Tutorial :How can I speed up row_number in Oracle?



Question:

I have a SQL query that looks something like this:

SELECT * FROM(      SELECT          ...,          row_number() OVER(ORDER BY ID) rn      FROM          ...  ) WHERE rn between :start and :end  

Essentially, it's the ORDER BY part that's slowing things down. If I were to remove it, the EXPLAIN cost goes down by an order of magnitude (over 1000x). I've tried this:

SELECT       ...  FROM      ...  WHERE      rownum between :start and :end  

But this doesn't give correct results. Is there any easy way to speed this up? Or will I have to spend some more time with the EXPLAIN tool?


Solution:1

ROW_NUMBER is quite inefficient in Oracle.

See the article in my blog for performance details:

For your specific query, I'd recommend you to replace it with ROWNUM and make sure that the index is used:

SELECT  *  FROM    (          SELECT  /*+ INDEX_ASC(t index_on_column) NOPARALLEL_INDEX(t index_on_column) */                  t.*, ROWNUM AS rn          FROM    table t          ORDER BY                  column          )  WHERE rn >= :start        AND rownum <= :end - :start + 1  

This query will use COUNT STOPKEY

Also either make sure you column is not nullable, or add WHERE column IS NOT NULL condition.

Otherwise the index cannot be used to retrieve all values.

Note that you cannot use ROWNUM BETWEEN :start and :end without a subquery.

ROWNUM is always assigned last and checked last, that's way ROWNUM's always come in order without gaps.

If you use ROWNUM BETWEEN 10 and 20, the first row that satisifies all other conditions will become a candidate for returning, temporarily assigned with ROWNUM = 1 and fail the test of ROWNUM BETWEEN 10 AND 20.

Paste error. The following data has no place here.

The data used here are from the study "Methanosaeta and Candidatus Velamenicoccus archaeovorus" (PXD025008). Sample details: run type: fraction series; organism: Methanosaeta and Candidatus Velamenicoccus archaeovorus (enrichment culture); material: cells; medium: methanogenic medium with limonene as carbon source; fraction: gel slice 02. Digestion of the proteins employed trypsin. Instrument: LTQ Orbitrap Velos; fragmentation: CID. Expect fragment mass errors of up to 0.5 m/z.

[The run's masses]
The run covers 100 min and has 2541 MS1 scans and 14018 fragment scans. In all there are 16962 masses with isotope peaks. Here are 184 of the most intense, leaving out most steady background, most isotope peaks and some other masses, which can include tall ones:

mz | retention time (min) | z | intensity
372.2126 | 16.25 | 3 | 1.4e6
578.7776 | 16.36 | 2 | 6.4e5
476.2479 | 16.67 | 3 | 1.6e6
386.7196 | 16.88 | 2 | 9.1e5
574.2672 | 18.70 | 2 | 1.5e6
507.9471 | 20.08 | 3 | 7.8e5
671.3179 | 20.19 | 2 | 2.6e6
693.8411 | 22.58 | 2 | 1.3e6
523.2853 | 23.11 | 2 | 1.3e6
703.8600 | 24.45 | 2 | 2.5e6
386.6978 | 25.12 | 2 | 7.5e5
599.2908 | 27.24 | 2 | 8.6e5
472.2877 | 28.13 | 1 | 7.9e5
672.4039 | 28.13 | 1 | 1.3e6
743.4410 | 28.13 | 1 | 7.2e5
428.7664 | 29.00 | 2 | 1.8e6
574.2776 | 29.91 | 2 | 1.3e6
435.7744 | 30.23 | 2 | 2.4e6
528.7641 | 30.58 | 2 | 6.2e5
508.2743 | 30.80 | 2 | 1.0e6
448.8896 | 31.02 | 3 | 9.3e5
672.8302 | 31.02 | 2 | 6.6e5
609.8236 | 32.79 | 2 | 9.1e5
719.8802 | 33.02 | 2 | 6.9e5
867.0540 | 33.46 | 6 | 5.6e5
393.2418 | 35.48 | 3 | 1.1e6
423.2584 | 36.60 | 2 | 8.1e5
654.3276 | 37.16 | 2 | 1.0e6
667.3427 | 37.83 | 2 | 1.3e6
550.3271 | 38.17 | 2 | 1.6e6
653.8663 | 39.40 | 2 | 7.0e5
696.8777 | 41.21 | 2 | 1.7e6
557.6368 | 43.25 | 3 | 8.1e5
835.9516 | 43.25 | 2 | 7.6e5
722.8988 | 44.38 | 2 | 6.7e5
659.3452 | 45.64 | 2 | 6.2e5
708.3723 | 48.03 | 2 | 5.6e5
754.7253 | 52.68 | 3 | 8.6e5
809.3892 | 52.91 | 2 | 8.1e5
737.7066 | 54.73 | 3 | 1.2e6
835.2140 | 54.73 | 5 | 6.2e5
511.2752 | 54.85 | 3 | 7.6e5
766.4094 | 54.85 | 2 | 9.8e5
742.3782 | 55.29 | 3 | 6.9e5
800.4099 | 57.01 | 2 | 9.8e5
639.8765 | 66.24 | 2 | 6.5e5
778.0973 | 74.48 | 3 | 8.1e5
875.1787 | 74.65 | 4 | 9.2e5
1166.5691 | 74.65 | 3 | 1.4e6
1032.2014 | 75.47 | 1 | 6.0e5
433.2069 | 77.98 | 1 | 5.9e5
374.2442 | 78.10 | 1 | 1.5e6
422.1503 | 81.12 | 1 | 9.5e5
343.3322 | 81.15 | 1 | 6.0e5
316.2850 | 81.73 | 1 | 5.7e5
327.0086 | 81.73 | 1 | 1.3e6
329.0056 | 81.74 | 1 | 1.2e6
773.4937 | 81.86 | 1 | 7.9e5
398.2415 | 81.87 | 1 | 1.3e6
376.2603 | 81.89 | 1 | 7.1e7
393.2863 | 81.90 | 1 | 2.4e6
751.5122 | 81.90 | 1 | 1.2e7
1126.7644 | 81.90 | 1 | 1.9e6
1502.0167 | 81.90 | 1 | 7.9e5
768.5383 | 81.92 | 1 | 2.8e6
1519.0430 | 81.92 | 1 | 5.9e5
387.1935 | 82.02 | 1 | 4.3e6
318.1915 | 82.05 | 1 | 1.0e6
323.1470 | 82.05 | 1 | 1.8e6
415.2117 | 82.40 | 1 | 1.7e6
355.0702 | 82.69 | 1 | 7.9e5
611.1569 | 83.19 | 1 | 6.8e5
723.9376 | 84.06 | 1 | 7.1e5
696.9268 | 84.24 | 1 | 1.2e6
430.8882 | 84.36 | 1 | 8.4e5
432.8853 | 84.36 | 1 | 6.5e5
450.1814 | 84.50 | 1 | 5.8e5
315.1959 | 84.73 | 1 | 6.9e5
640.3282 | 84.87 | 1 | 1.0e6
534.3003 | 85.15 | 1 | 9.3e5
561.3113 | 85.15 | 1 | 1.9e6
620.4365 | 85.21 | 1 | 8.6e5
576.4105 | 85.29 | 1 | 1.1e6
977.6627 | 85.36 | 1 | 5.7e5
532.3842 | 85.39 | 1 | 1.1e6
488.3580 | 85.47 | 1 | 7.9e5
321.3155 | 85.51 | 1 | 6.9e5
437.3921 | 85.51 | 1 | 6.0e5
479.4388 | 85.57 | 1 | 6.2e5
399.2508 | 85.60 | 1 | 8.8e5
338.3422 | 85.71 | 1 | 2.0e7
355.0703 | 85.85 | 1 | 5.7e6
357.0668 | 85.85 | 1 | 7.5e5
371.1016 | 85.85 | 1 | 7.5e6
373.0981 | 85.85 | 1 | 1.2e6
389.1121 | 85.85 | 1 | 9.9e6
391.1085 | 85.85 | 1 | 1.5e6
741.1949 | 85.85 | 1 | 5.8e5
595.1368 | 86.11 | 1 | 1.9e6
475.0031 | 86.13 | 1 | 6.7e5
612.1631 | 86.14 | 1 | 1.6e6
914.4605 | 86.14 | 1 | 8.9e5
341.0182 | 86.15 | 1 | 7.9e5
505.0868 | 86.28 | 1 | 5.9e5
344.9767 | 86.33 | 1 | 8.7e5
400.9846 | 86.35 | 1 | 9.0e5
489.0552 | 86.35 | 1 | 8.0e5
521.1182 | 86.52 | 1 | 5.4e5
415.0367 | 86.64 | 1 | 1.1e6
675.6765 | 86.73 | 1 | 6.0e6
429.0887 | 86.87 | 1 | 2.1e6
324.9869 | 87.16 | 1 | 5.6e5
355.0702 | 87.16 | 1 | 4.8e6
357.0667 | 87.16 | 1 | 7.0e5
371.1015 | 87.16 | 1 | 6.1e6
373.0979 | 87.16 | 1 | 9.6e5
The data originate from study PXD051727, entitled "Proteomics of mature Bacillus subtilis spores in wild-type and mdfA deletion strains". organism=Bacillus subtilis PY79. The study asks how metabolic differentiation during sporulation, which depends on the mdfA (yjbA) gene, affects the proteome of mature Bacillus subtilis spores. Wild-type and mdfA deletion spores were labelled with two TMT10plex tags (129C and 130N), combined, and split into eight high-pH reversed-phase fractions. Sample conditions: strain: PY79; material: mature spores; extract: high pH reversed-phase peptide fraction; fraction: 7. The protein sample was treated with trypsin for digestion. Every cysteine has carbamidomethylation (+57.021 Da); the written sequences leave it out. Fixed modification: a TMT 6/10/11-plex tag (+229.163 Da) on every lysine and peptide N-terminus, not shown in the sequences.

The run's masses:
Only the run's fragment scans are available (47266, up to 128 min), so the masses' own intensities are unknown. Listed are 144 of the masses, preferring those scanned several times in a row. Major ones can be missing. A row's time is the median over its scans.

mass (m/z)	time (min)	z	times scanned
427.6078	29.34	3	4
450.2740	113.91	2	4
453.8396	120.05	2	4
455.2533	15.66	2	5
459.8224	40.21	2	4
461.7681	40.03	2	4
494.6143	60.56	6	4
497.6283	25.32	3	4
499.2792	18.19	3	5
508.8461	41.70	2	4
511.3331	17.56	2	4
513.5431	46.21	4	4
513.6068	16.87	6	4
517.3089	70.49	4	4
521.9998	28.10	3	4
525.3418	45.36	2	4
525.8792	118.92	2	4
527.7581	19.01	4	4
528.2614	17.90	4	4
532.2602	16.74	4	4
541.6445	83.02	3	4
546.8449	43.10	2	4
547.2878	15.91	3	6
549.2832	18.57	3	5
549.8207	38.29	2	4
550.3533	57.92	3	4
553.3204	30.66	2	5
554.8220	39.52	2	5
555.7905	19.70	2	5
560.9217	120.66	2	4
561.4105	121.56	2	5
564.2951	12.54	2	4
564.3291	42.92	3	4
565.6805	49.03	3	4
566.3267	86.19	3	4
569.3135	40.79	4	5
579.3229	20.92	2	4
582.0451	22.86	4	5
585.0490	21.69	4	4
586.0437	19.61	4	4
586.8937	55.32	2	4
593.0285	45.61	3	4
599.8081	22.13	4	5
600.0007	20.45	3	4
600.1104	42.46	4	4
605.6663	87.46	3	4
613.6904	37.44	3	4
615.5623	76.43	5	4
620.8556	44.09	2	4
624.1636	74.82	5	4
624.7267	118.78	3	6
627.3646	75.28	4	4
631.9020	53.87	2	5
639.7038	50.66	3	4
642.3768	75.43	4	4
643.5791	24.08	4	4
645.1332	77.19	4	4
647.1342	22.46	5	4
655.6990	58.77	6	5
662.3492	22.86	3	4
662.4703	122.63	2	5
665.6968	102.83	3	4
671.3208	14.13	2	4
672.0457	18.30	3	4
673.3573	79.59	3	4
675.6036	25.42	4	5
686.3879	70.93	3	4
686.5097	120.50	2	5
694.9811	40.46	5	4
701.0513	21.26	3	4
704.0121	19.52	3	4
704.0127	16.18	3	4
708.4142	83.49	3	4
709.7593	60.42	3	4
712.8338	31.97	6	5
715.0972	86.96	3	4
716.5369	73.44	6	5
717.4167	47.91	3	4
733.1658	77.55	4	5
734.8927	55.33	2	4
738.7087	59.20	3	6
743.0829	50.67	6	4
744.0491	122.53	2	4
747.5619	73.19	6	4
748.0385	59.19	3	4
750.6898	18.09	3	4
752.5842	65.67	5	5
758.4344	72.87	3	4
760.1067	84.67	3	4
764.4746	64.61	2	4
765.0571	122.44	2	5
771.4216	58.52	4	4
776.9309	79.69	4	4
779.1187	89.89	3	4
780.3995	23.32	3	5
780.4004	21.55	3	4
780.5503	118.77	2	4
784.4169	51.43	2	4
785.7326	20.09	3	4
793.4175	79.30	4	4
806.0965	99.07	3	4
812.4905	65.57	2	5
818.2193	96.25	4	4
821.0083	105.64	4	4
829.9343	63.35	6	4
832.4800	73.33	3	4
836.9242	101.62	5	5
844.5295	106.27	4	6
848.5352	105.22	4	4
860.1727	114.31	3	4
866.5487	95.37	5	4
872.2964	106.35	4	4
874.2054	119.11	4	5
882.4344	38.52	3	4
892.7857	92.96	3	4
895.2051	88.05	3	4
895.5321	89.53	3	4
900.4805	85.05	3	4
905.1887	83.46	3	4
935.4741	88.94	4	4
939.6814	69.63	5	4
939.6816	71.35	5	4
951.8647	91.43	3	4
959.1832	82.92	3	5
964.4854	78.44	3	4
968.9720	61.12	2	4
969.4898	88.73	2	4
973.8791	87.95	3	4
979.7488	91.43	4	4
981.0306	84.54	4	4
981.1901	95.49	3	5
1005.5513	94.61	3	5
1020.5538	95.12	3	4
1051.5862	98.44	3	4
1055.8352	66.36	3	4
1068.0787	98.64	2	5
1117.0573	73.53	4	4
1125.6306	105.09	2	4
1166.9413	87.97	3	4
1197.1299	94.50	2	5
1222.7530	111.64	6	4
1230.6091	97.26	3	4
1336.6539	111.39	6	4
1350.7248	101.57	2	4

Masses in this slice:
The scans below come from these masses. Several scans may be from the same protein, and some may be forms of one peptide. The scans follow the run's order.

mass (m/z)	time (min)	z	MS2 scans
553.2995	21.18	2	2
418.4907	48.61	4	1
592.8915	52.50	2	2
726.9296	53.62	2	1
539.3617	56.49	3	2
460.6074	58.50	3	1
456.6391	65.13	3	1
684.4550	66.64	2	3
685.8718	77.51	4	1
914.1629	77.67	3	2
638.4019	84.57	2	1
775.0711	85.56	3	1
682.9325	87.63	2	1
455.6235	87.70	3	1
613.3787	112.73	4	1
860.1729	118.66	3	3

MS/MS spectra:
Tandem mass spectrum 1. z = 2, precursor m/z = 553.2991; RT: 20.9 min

Then the next row will be a candidate, assigned with ROWNUM = 1 and fail, etc., so, finally, no rows will be returned at all.

This should be worked around by putting ROWNUM's into the subquery.


Solution:2

Looks like a pagination query to me.

From this ASKTOM article (about 90% down the page):

You need to order by something unique for these pagination queries, so that ROW_NUMBER is assigned deterministically to the rows each and every time.

Also your queries are no where near the same so I'm not sure what the benefit of comparing the costs of one to the other is.


Solution:3

Is your ORDER BY column indexed? If not that's a good place to start.


Solution:4

Part of the problem is how big is the 'start' to 'end' span and where they 'live'. Say you have a million rows in the table, and you want rows 567,890 to 567,900 then you are going to have to live with the fact that it is going to need to go through the entire table, sort pretty much all of that by id, and work out what rows fall into that range.

In short, that's a lot of work, which is why the optimizer gives it a high cost.

It is also not something an index can help with much. An index would give the order, but at best, that gives you somewhere to start and then you keep reading on until you get to the 567,900th entry.

If you are showing your end user 10 items at a time, it may be worth actually grabbing the top 100 from the DB, then having the app break that 100 into ten chunks.


Solution:5

Spend more time with the EXPLAIN PLAN tool. If you see a TABLE SCAN you need to change your query.

Your query makes little sense to me. Querying over a ROWID seems like asking for trouble. There's no relational info in that query. Is it the real query that you're having trouble with or an example that you made up to illustrate your problem?


Note:If u also have question or solution just comment us below or mail us on toontricks1994@gmail.com
Previous
Next Post »